World Vision Canada’s Patrick Rimple persevered in hard times with an illuminating faith
As World Vision Canada's Christian commitment and spiritual formation advisor, Patrick Rimple brings his devotional wisdom to the staff and their families. He spoke with Childview about his upbringing in Trinidad and Tobago, and the challenges he faced before and after migrating to Canada in 1989.
When you were growing up, what was a defining spiritual moment for you?
I needed a place to get away—a place of quiet and solitude to really seek out the Lord. Where I lived in Trinidad, there was an avocado tree. It became my prayer room. I’d stay up there and pray all night long, eight hours a day for seven or eight consecutive years.
How did this change your life?
Growing up as a kid, I never loved myself. I had a very poor and unhealthy self-image. I remember asking the Lord, “Why did you make me so grotesque?” And the Lord spoke back to me: “You are no different from anything else I’ve created ... The only thing that is of any value in you is me.” It was as though I had been in a dark room and someone had turned on 10,000 volts of light. My world illuminated with an under standing of who I really was. The Eternal God had not only revealed himself to me but in me. The revelation of my true identity in him made it possible not only to love myself but to love others as he loves me.
You and your wife encountered many roadblocks coming to Canada, including several denied applications.
Shortly after we felt the leading of the Lord to leave Trinidad with the directive that our journey would be a life of faith, we both lost our jobs. We had no money to migrate and went for months without income. We sold our stuff in faith hoping there would be adequate funds to leave our homeland. The house was empty and we had fallen way short of our financial goal. One day, a friend whom we hadn’t seen in years, out of the blue, found us. He said he was praying and the Lord impressed upon him to give us a gift. He gave us an envelope and quickly left. We opened that envelope and inside ￼there was a cheque of a few thousand dollars. We immediately thanked the Lord and prayed for direction to share the financial blessing. Amazingly, we found another church family who also needed money to migrate to Canada. We shared our gift, which contributed to helping them migrate as well.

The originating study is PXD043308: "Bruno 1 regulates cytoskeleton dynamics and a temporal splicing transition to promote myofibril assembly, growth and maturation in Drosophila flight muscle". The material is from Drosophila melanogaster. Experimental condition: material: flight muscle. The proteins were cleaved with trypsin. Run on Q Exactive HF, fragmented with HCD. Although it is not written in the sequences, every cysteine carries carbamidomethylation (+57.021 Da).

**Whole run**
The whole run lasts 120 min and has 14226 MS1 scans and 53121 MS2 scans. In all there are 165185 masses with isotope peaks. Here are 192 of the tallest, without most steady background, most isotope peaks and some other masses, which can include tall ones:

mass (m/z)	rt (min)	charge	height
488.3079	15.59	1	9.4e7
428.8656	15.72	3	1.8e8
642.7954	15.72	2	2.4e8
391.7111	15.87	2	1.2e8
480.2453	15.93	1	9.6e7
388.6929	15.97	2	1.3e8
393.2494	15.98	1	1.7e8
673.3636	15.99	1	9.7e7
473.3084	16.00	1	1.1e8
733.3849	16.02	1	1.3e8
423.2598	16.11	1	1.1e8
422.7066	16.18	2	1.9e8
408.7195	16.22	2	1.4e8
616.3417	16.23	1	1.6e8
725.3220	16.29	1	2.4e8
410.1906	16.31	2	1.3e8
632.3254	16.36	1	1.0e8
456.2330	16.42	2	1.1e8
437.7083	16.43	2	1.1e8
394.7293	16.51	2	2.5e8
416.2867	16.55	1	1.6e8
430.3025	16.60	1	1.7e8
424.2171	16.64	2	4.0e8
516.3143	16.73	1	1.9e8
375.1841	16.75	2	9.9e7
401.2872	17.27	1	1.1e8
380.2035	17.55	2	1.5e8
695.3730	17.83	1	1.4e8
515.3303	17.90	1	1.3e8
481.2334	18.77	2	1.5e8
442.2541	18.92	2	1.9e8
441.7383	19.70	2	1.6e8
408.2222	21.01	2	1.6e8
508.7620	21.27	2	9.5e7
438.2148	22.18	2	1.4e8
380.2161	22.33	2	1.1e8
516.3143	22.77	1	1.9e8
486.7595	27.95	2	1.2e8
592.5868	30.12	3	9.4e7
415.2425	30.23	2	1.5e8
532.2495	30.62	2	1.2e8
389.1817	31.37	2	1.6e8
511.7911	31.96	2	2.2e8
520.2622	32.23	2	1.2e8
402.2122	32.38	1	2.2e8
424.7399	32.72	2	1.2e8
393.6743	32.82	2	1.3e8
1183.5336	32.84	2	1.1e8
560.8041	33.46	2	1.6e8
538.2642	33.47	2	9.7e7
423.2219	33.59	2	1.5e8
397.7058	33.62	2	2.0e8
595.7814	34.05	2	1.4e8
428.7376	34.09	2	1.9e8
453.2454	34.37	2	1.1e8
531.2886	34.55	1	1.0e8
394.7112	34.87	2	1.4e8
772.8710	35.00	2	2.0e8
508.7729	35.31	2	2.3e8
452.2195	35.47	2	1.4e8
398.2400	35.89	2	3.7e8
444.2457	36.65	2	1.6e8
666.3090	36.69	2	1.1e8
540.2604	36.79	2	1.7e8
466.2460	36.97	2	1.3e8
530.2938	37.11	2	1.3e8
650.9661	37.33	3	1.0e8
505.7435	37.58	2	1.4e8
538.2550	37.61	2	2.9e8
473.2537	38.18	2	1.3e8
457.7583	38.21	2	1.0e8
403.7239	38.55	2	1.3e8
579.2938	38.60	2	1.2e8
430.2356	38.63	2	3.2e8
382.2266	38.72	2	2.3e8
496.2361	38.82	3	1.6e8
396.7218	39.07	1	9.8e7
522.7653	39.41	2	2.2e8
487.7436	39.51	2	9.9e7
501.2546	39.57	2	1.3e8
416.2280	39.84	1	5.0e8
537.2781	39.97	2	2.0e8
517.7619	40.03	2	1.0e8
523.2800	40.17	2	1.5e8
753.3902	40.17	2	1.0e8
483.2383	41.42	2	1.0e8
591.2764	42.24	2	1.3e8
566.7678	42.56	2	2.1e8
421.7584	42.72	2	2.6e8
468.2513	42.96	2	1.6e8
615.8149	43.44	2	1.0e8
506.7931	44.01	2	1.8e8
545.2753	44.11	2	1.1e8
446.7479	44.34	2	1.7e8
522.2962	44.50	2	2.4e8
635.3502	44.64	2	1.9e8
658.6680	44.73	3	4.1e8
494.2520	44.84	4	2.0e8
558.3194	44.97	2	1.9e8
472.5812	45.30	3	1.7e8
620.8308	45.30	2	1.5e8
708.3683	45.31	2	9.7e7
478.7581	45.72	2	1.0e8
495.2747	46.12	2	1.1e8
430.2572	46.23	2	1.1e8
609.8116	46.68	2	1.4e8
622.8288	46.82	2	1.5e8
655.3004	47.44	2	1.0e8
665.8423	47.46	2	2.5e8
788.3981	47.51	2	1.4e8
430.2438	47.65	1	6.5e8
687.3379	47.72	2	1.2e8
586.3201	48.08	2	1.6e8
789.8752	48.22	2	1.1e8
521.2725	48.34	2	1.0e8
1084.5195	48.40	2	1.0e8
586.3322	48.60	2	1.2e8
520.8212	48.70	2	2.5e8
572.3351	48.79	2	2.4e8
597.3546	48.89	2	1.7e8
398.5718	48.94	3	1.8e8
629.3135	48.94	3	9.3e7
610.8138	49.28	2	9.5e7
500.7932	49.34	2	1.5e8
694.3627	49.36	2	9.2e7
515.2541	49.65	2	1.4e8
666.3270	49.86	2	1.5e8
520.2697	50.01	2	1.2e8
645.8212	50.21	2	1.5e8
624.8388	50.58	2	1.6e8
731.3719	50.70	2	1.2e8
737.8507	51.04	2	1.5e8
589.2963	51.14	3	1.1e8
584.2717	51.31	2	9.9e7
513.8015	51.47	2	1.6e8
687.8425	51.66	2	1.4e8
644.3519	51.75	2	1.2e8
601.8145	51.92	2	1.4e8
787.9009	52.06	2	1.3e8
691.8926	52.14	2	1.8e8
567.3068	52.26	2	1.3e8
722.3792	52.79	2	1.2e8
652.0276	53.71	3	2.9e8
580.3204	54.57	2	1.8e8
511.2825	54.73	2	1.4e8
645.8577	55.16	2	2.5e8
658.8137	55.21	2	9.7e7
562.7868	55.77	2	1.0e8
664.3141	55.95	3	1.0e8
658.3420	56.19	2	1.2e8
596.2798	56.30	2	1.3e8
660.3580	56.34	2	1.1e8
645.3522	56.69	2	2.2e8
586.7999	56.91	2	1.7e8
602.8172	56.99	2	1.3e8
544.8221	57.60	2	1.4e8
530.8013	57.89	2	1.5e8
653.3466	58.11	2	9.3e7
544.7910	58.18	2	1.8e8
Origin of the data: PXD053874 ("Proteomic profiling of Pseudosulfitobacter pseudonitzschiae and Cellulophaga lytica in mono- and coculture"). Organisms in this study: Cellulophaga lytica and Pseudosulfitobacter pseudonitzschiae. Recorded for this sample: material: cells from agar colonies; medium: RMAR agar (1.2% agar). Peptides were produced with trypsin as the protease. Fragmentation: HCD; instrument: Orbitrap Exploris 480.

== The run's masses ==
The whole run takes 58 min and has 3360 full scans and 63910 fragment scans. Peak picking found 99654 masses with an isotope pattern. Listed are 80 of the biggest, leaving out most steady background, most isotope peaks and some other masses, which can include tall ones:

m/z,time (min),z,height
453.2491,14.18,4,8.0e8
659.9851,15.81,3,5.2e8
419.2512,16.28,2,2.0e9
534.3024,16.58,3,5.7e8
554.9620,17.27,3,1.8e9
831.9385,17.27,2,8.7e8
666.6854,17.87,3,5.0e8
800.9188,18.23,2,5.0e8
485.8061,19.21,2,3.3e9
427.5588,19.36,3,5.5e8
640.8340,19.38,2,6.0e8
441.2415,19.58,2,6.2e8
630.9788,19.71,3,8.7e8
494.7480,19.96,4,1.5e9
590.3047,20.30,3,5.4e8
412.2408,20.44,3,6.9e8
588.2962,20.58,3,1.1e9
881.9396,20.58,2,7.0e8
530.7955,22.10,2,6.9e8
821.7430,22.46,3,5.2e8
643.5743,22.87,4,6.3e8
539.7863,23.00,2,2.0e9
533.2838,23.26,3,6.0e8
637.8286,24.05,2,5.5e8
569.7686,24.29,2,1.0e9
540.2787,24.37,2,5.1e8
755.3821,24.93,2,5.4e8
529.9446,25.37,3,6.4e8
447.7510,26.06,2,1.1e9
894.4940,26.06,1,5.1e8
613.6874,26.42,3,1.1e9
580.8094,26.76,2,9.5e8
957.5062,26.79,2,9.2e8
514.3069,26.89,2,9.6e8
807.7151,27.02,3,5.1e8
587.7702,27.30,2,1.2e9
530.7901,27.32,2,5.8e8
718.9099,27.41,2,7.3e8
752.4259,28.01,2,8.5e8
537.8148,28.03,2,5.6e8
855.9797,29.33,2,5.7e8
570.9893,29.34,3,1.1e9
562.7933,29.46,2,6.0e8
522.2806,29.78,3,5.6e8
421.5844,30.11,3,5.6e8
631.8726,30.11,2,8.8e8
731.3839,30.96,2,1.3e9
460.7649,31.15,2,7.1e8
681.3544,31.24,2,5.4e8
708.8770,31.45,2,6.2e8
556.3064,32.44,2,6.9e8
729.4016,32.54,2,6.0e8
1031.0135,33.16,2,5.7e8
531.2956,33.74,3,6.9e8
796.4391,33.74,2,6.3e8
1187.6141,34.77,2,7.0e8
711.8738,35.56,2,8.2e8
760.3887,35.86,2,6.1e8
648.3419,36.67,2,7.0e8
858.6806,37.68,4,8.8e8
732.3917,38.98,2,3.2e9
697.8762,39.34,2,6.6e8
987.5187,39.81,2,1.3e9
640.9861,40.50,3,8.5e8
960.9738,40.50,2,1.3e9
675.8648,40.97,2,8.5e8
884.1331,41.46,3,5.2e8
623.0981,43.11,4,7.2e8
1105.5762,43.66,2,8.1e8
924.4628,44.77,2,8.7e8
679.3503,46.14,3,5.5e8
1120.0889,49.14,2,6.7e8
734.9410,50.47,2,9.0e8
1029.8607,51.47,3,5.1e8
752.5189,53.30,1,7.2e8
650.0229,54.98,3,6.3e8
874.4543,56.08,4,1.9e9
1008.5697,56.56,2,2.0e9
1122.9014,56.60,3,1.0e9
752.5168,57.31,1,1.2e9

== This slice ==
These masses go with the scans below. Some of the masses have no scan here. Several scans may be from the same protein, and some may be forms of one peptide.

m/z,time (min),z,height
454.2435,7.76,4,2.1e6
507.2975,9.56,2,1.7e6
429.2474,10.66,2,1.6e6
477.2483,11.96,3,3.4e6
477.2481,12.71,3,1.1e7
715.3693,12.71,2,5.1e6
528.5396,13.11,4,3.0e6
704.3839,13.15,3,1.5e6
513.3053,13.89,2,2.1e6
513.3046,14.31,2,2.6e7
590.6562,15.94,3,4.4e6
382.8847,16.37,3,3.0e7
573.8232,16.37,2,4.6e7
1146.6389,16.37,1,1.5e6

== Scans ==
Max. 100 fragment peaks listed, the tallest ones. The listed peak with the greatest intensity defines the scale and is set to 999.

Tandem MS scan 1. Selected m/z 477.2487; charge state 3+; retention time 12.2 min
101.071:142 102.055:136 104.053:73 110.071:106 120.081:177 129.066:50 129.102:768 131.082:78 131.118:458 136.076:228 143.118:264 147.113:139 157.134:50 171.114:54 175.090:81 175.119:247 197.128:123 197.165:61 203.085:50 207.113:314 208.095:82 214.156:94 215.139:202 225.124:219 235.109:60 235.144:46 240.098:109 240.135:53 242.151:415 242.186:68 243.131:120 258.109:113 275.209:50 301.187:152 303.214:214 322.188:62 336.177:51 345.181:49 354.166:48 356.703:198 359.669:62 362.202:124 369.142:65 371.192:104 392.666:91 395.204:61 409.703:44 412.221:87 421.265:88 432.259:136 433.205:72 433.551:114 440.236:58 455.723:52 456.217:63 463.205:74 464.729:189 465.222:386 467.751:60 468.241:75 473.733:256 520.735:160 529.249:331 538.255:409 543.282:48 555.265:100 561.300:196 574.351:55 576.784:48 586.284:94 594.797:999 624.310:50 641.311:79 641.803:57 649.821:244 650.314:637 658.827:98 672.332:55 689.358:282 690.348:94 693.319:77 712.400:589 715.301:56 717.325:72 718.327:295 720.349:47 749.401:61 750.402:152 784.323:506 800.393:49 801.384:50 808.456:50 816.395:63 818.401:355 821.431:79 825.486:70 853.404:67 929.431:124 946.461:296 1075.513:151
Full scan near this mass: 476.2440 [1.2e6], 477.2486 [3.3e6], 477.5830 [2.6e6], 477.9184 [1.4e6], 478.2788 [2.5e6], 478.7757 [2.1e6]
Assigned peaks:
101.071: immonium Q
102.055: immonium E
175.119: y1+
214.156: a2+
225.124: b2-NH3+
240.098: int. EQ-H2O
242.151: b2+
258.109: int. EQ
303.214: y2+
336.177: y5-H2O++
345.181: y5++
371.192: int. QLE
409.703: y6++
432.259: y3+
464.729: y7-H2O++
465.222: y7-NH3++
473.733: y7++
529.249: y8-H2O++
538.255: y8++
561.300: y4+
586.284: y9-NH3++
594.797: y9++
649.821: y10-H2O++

You faced discrimination and unkindness when you finally arrived.
A manager at a job interview crumpled up your application and threw it on the floor, saying, “You call this a resumé?” How did you handle that? Using a computer was new to me then. So with my two little fingers, I revised my resumé and typed up a thank- you letter, on a typewriter, to the manager and visited her a few days after. I said to her, “Hi, do you remember me?” I resubmitted my resumé, which she accepted but insisted there were no jobs available. I smiled, pulled out the thank-you letter and gave it to her. I said, “Without you, I wouldn’t have been able to revise my resumé.” Then I left. Before I reached home, there was a message on my answering machine. The same woman had found me a job.
One day, my cousin called me. She said she found out that I had an uncle who lives in Canada and was terminally ill in the hospital. I went to visit. He looked so much like my dad and I was really happy to see him. His wife came into the room and when she saw me, she was shocked. His wife was the same woman who took my resumé, crumpled it up and threw it on the ground—and then gave me a job.
[Laughs.] You never know who the next person you’ll meet is, so always treat people with love and respect—they could be your relative. We are all God’s children, his crowning creation. Therefore, we should value what he values and love others not only as ourselves but also as he loves us.
This article appears in the Winter 2014/2015 issue of Childview.